UN World Food Programme

Haiti: Peanut Paste Fights Malnutrition In Camps

Christela (centre) proudly holds her new baby Glenny with her husband Ricardo at her side. With them are some of the other people who share their tent at the Delmas camp.

(Copyright: WFP/David Orr)

Alongside general food distributions which have now reached more than 2.5 million people since the earthquake, WFP has started a nutrition drive. We are delivering specialised food to prevent malnutrition to 53,000 children under five and 16,000 pregnant and breast-feeding mothers.

PORT-AU-PRINCE – Christela’s baby boy was born two weeks after the January 12 earthquake, when his mother, father and 4-year-old sister were living in a makeshift tent made of a blanket and sheets. Their home in the Delmas suburb of Port-au-Prince was destroyed in the quake and, like many of their neighbours, they now live in a nearby camp for the homeless.

Sanitary conditions are poor in the camps and, as Christela and her partner Ricardo know, malnutrition is a constant threat for young children. That’s why they were among the first in line as the WFP truck arrived and began unloading four tons of special products for pregnant women, nursing mothers and children under five.

Christela handed over the coupon she’d been allocated the previous day and collected two bags of high-energy biscuits and Supplementary Plumpy, a ready-to-use food like peanut butter that comes in sachets. The peanut paste will help keep the four-year-old healthy while Christela herself can eat the biscuits and so ensure the breast milk she gives her new baby is nutritious.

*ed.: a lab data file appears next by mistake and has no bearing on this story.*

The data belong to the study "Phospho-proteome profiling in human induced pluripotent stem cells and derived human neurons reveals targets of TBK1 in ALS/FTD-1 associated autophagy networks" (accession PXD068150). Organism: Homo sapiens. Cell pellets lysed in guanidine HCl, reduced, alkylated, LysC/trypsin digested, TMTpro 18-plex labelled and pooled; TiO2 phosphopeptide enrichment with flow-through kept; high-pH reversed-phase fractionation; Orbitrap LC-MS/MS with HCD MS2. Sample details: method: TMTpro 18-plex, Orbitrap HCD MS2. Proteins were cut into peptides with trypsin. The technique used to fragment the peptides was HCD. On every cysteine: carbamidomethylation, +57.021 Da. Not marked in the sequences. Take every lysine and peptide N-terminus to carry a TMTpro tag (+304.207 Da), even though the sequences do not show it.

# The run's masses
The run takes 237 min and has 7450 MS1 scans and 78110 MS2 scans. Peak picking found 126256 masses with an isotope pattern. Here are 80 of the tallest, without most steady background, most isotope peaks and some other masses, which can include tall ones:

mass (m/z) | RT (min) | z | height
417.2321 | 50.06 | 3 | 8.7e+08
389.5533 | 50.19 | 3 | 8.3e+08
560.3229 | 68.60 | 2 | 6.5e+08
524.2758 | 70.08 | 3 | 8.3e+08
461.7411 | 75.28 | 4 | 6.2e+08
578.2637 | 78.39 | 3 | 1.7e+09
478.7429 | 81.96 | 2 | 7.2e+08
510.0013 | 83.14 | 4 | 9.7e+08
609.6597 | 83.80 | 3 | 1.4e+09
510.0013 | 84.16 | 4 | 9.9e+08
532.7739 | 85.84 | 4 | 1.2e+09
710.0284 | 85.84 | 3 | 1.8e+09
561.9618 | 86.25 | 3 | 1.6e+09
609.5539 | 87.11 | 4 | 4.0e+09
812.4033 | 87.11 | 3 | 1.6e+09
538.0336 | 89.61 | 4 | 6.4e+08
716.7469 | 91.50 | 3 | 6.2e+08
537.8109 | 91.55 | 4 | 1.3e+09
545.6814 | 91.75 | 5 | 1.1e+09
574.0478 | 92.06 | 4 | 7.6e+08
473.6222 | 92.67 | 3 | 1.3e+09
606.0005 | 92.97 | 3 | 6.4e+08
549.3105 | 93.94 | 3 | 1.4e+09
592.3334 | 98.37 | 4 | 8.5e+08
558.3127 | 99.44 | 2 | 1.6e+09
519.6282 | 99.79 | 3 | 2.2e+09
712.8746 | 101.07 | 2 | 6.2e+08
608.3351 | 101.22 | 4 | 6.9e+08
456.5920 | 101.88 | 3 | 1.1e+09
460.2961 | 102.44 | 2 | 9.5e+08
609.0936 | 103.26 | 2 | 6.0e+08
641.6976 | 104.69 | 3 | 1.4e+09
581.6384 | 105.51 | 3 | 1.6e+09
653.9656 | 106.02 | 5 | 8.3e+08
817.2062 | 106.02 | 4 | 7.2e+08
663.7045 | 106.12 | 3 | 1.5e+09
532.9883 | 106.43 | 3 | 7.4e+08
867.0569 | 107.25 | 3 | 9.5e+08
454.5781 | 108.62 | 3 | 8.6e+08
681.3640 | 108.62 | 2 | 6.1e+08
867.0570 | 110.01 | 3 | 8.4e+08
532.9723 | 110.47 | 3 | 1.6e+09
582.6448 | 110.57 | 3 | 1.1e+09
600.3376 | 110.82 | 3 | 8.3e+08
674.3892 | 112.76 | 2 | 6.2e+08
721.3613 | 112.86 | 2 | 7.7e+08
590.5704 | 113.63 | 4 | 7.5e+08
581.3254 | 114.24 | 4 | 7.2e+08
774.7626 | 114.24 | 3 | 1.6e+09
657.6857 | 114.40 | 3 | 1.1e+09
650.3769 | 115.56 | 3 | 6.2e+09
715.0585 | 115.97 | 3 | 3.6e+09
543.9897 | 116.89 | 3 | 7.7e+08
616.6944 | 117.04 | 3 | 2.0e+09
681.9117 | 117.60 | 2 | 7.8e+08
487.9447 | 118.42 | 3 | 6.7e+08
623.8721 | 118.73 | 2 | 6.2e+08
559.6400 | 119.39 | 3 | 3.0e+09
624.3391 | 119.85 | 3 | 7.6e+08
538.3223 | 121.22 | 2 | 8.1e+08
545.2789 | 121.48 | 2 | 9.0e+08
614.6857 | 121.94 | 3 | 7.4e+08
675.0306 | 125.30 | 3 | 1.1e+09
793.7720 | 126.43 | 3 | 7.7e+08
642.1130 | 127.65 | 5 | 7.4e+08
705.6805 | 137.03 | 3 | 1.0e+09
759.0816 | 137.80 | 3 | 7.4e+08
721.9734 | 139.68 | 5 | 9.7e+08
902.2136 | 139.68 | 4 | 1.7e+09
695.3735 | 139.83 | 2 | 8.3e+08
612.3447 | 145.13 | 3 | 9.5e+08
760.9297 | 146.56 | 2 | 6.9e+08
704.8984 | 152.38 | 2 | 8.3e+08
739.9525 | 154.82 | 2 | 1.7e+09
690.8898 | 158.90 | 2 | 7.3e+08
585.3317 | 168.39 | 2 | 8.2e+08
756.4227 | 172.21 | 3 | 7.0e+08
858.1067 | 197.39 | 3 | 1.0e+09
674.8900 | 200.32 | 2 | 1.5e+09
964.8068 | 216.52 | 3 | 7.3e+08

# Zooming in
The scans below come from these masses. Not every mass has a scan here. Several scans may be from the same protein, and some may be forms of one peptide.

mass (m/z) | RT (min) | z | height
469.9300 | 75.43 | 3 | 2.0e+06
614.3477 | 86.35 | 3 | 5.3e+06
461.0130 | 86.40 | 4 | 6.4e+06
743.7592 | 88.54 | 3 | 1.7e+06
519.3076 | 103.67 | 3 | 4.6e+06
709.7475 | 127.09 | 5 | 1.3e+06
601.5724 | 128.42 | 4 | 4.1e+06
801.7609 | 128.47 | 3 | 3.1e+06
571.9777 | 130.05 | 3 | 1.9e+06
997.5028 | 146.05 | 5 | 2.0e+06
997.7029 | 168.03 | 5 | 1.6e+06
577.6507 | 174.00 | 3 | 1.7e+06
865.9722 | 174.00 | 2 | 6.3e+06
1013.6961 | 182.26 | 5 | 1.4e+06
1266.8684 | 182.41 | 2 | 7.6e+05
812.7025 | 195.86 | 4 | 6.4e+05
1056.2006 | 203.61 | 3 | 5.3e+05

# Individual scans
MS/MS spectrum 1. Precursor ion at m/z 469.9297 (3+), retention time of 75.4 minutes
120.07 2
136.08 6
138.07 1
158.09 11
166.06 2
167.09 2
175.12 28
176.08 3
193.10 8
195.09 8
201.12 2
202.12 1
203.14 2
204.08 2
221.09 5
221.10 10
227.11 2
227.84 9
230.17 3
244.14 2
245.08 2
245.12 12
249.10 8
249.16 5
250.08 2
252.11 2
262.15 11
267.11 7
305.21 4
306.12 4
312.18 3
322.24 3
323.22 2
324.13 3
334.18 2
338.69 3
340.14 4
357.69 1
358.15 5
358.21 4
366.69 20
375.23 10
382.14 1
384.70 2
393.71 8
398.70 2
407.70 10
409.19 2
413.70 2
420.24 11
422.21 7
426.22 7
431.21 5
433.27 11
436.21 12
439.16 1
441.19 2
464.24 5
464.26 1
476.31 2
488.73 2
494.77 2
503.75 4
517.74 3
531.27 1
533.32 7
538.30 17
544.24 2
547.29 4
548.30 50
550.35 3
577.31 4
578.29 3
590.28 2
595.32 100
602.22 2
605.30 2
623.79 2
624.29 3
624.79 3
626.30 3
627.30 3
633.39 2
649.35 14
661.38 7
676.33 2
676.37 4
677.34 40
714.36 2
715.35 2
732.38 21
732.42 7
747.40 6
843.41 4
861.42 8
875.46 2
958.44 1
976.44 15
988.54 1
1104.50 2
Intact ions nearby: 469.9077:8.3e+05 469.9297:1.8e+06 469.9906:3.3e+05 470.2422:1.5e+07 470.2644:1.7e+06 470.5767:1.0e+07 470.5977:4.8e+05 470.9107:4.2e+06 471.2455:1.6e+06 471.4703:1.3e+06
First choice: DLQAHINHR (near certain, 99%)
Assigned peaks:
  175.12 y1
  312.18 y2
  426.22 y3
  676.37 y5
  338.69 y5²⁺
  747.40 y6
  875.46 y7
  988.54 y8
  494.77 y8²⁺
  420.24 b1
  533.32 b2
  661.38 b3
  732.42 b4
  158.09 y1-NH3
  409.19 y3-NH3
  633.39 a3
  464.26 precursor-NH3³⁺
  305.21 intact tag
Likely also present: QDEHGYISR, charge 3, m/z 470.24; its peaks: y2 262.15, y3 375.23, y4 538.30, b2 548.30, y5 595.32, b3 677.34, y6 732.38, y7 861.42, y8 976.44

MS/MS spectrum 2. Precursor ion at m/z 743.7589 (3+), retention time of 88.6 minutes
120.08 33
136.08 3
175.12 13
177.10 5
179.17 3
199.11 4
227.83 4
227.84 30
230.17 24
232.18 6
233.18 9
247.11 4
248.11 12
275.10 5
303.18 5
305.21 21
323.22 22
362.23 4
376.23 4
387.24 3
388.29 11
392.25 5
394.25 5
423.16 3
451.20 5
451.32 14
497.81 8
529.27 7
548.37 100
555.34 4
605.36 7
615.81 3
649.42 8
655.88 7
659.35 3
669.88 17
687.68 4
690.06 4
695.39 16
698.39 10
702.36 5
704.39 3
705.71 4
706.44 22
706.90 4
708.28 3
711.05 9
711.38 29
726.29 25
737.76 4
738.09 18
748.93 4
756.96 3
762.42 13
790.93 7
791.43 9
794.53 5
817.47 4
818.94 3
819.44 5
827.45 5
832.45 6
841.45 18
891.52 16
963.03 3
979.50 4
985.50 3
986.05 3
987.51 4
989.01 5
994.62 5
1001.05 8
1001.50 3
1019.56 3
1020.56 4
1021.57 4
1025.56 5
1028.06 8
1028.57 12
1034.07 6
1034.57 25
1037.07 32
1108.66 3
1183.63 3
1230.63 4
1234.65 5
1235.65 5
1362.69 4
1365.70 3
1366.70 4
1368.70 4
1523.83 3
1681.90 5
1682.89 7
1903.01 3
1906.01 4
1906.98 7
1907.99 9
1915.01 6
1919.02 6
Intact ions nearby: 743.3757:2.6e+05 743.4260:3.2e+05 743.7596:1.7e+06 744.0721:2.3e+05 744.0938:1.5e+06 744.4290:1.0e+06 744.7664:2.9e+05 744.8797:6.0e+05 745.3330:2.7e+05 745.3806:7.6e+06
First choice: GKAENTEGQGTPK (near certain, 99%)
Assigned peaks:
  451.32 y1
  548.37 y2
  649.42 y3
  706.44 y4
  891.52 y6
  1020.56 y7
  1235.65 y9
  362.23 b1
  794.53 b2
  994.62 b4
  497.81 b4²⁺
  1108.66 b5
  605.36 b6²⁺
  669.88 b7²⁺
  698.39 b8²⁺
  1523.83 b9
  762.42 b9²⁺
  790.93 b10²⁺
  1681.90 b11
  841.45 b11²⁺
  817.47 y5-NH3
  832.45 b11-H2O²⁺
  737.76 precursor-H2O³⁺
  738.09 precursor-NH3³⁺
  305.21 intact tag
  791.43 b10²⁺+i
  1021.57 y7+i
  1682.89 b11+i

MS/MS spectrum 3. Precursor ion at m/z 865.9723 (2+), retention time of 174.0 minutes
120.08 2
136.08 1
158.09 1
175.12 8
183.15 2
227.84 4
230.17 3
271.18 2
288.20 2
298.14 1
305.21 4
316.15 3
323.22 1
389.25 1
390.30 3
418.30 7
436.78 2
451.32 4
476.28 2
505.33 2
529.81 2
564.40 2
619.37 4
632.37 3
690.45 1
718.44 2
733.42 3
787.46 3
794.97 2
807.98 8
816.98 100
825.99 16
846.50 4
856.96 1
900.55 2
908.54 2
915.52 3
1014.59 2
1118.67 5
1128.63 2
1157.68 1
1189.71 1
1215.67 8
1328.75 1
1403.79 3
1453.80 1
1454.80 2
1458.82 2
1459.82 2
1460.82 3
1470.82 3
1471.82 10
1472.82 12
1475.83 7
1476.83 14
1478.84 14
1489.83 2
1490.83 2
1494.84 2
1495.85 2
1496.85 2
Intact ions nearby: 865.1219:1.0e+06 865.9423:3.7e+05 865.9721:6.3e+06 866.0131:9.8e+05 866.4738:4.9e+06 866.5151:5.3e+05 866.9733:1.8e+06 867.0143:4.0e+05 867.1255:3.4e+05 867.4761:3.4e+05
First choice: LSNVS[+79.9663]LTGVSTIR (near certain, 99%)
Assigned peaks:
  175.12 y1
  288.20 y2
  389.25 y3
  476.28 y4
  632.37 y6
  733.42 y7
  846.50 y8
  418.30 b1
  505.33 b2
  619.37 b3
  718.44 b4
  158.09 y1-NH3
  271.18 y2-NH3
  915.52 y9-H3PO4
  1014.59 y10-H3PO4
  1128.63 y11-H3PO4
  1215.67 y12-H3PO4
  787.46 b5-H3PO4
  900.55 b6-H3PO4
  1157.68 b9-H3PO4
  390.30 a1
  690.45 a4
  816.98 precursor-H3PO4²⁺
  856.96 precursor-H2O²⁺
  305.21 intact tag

"We were lucky"

“Our house was completely destroyed,” Ricardo explained to me as we walked back to their tent. “But we were lucky, some relatives and friends were killed. For the first two weeks, we lived under sheets and blankets strung from wooden poles”.

They’re now living in an encampment of dozens of white tents pitched on a piece of open ground in the suburb of Delmas. The tents were supplied by Shelter Box and Rotary International. In the right conditions, camping can be a fun activity. But having three families – 19 people – living in one medium-sized tent tends to reduce the fun-factor quite quickly.

“That’s the worst thing,” said Ricardo. “There’s just no room or privacy. The other problem is money. I used to get the occasional labouring job but I’ve no work at all now.”

"Make a difference"

The tent and a tarpaulin-covered cooking area contained all the families had been able to salvage from their collapsed homes: clothing and some pots and pans. They’d been living on whatever they’d bought in the market and rations of WFP rice (25 kilos per family collected from a designated distribution point in early February).

Ricardo admitted he had little idea about what the future held for him and his family. At least in part, their future lay in the hands of the Government and of international aid agencies, he said.

“In the meantime, these biscuits and sachets for the children will really make a difference,” said Christela, as she and her kids posed for a family photograph.

(All photos by David Orr)